Why do annuity payments belong in a plan for retirement income?
There is a very simple answer: Retirees who have annuity payments feel more confident about their long-term finances in retirement.
It seems obvious to someone like me, who is an actuary by training and spent most of my later career in the retirement business. That confidence comes because an annuity payment is similar to Social Security or a pension in one important respect: They all provide a lifetime of guaranteed income.
Since annuity payments are guaranteed under contracts issued typically by highly rated insurance companies, in my view retirees or near-retirees with a reasonable life expectancy should at least consider them as an important source of retirement income. However, according to one survey, a relatively low percentage of retirees — fewer than 15% — make annuity payments part of their retirement income plans.
So, let’s discuss the objections and questions that consumers often have about annuity payments, the contracts that guarantee those payments, and the reasons annuity payments belong in a plan.
Where the confusion comes in with annuities
Today, the annuity landscape is quite competitive and often confusing to average investors. There are many types of annuities. They can be grouped in various ways:
- Accumulation or income.
- Fixed, variable or indexed.
- With or without downside protection.
- Current or future annuitized income.
I take some responsibility for changing the annuity landscape, having invented the first annuity that could be categorized as accumulation/variable/downside protection/future annuitized income.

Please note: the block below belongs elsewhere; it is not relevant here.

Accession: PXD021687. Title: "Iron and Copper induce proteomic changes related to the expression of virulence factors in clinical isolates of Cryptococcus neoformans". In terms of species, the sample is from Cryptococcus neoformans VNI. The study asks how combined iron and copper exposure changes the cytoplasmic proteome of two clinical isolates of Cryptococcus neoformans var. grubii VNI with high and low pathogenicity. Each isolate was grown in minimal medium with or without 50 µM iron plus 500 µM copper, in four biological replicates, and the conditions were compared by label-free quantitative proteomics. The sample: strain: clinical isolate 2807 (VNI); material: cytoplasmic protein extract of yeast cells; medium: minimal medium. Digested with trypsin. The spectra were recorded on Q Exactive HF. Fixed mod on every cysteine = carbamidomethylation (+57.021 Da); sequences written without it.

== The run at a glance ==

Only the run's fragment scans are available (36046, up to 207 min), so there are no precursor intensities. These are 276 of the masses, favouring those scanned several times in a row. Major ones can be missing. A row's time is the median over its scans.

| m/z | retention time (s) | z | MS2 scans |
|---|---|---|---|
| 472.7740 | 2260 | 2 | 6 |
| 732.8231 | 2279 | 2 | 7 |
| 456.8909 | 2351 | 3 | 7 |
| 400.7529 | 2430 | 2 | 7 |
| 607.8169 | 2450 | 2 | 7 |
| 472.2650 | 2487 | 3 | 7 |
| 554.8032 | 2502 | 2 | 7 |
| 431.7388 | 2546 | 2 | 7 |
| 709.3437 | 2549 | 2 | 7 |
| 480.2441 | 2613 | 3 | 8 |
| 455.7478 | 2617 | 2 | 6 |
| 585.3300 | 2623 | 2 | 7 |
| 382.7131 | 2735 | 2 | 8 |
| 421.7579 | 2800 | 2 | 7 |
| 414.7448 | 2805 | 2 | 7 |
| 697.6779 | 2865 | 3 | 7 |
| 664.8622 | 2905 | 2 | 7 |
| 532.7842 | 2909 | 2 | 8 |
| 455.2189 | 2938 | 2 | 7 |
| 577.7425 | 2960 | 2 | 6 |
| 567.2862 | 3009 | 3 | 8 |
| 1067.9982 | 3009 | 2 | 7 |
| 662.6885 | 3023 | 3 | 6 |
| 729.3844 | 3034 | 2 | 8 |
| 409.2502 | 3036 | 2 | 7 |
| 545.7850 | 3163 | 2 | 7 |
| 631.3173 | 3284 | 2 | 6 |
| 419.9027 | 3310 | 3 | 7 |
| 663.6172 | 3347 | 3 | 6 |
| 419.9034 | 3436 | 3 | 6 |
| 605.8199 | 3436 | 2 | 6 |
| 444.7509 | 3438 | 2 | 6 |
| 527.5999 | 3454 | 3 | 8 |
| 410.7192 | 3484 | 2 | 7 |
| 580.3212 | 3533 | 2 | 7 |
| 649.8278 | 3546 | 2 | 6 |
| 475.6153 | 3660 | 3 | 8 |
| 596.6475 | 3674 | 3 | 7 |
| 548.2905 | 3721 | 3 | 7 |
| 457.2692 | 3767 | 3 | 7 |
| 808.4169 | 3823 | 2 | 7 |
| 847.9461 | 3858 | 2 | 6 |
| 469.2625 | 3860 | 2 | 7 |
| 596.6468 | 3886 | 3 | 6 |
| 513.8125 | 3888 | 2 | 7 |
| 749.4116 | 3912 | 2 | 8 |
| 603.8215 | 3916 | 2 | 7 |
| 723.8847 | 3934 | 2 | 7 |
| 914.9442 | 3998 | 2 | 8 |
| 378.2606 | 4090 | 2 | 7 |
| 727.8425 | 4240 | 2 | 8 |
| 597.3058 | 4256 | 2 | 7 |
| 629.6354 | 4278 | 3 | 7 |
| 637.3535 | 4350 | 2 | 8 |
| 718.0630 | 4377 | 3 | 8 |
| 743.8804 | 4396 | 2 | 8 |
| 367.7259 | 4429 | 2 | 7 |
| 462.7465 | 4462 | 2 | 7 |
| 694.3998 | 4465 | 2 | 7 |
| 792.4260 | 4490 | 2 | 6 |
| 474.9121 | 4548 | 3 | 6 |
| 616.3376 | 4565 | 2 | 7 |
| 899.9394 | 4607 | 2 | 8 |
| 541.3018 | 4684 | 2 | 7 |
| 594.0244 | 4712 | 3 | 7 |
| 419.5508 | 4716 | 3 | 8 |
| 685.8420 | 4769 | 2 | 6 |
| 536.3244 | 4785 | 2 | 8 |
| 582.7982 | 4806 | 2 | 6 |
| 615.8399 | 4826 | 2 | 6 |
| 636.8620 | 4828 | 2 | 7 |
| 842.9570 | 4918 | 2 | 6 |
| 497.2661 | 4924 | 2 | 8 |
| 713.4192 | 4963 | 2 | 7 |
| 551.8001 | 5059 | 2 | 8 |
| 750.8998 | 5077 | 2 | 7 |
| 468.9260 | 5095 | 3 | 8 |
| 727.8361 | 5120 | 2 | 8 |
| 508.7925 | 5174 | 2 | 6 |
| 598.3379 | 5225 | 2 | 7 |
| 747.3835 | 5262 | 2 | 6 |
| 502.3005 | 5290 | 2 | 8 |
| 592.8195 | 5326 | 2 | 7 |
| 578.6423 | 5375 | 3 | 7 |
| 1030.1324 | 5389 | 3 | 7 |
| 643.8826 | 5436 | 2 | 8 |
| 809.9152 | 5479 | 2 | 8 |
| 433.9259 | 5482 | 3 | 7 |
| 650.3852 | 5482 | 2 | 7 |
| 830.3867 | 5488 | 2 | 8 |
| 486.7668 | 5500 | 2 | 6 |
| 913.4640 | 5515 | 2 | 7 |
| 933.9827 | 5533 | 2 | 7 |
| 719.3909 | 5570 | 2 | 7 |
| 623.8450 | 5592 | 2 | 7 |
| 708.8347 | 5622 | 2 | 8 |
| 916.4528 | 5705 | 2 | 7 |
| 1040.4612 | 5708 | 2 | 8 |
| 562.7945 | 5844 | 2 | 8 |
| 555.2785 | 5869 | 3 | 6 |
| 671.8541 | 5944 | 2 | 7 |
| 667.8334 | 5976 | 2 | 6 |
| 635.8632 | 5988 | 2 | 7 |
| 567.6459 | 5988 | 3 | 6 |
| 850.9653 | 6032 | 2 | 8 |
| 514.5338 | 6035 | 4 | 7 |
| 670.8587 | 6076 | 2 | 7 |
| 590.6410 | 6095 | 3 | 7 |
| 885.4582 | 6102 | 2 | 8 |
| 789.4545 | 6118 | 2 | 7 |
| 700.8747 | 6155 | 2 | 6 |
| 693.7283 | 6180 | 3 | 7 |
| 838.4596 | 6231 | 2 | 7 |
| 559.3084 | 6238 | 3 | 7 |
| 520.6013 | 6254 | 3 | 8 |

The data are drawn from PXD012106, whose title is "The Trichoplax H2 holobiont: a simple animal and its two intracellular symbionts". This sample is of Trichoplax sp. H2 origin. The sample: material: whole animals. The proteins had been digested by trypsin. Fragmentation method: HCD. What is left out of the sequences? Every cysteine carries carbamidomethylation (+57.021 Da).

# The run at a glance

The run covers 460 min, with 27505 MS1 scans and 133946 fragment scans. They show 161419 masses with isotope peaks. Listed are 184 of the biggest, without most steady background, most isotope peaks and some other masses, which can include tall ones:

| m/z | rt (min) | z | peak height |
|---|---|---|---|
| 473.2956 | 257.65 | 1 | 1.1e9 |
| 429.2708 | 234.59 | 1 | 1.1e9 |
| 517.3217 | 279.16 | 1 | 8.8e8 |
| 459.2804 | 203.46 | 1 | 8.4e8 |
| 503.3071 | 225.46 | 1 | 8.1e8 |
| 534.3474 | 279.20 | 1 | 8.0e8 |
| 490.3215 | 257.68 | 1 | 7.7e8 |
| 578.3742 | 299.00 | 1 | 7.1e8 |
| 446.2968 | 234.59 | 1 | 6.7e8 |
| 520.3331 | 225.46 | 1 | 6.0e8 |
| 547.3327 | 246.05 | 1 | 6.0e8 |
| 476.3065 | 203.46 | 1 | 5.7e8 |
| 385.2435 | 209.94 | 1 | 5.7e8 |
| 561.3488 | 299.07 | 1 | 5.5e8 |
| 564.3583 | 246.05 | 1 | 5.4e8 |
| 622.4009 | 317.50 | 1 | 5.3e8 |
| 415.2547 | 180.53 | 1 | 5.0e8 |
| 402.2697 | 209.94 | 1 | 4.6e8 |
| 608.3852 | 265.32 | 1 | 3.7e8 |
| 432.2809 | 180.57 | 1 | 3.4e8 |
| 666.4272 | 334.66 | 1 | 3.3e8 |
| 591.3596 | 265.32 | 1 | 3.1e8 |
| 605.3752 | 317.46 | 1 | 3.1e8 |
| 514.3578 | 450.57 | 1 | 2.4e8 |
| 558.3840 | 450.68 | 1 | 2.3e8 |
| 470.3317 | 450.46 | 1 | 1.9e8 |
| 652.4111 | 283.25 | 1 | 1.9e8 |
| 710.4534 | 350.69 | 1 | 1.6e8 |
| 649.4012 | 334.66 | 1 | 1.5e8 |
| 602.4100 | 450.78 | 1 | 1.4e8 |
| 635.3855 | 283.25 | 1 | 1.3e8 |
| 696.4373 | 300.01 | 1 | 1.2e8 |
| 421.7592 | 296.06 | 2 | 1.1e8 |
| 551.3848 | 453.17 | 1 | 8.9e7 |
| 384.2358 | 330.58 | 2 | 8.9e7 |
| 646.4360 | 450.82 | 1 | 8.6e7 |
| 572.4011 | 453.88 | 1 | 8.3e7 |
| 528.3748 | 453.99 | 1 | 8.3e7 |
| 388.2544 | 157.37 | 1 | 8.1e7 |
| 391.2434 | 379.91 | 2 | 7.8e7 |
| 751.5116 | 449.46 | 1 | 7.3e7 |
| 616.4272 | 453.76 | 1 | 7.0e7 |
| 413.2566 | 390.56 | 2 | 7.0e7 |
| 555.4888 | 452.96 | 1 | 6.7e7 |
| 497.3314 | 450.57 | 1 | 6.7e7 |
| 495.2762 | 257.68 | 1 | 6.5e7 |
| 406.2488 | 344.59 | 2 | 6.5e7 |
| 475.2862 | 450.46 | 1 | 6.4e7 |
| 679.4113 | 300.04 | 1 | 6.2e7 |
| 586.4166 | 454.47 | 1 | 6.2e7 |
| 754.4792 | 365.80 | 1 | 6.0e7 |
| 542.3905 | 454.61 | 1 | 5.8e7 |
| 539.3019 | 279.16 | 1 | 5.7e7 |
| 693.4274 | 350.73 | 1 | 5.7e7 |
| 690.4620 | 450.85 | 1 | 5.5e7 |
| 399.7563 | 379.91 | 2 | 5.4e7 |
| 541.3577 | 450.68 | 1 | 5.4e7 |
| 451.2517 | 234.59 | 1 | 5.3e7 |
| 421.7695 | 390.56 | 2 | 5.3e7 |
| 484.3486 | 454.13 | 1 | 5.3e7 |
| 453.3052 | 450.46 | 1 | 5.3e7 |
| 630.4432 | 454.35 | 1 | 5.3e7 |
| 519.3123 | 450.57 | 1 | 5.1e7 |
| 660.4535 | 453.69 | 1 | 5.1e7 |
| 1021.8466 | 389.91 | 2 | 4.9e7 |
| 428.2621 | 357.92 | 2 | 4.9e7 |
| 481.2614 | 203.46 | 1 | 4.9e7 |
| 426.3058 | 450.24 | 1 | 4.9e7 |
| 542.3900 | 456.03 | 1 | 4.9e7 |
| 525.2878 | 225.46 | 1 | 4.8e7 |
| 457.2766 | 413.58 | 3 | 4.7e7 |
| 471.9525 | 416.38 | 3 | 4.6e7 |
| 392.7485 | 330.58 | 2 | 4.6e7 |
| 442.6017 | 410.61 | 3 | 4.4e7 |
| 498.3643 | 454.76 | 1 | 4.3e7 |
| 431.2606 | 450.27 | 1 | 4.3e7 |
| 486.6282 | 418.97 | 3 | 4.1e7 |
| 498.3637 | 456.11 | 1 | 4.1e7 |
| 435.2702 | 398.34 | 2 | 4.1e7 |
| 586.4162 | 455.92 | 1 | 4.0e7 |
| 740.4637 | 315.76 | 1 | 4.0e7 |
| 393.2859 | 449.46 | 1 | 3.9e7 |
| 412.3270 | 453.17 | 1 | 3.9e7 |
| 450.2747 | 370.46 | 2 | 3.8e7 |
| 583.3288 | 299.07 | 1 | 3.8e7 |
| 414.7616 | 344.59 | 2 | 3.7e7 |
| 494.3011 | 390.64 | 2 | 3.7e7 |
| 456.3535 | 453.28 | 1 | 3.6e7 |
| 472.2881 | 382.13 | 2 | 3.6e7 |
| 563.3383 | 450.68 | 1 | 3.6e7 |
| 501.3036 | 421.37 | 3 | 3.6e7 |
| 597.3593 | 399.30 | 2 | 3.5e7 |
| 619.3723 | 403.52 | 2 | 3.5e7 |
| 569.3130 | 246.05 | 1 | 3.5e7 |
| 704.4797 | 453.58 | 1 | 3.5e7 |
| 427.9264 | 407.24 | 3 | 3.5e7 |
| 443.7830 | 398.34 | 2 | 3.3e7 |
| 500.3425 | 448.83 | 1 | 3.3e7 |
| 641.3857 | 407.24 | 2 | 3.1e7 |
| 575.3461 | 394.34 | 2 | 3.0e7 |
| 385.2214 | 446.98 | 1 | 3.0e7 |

Unfortunately, contracts providing guaranteed annuity payments often get lumped together with other annuities, and that’s where the confusion creeps in. It’s just like with insurance: Car insurance is not the same as life insurance, health insurance or dental insurance. So, you should look at each annuity based on its stated purpose and not whether it shares a name with another product. One type of annuity might be just right for you, while others might not be a good fit.
The rest of this article is about annuity contracts whose sole purpose is to provide lifetime annuity payments — starting now or at a date in the future you select. Let’s start with a few questions I’ve gotten from readers like you.
Q: Do annuity payments increase with inflation?
A: In some contracts, annuity payments increase over time, but most do not. Those contracts that do provide payments that grow with inflation tend to have a starting annuity payment that is 20% to 30% lower than a contract with fixed, level payments. Inflation protection is not cheap.
Of course, the question about purchasing power and inflation is timely with what’s going on in the U.S. and elsewhere. The Labor Department announced in early February that inflation hit a 40-year high, with consumer prices jumping 7.5% compared with last year. If you relied on annuity payments for all your income, the value lost to inflation would be a major problem. But your retirement income plan shouldn’t look like that.
Read the full article: https://www.kiplinger.com/retirement/annuities/604254/annuity-payments-dont-make-your-retirement-they-make-it-better
The discussion is not meant to provide any legal, tax, or investment advice with respect to the purchase of an insurance product. A comprehensive evaluation of a consumer’s needs and financial situation should always occur in order to help determine if an insurance product may be appropriate for each unique situation.
Leave a Reply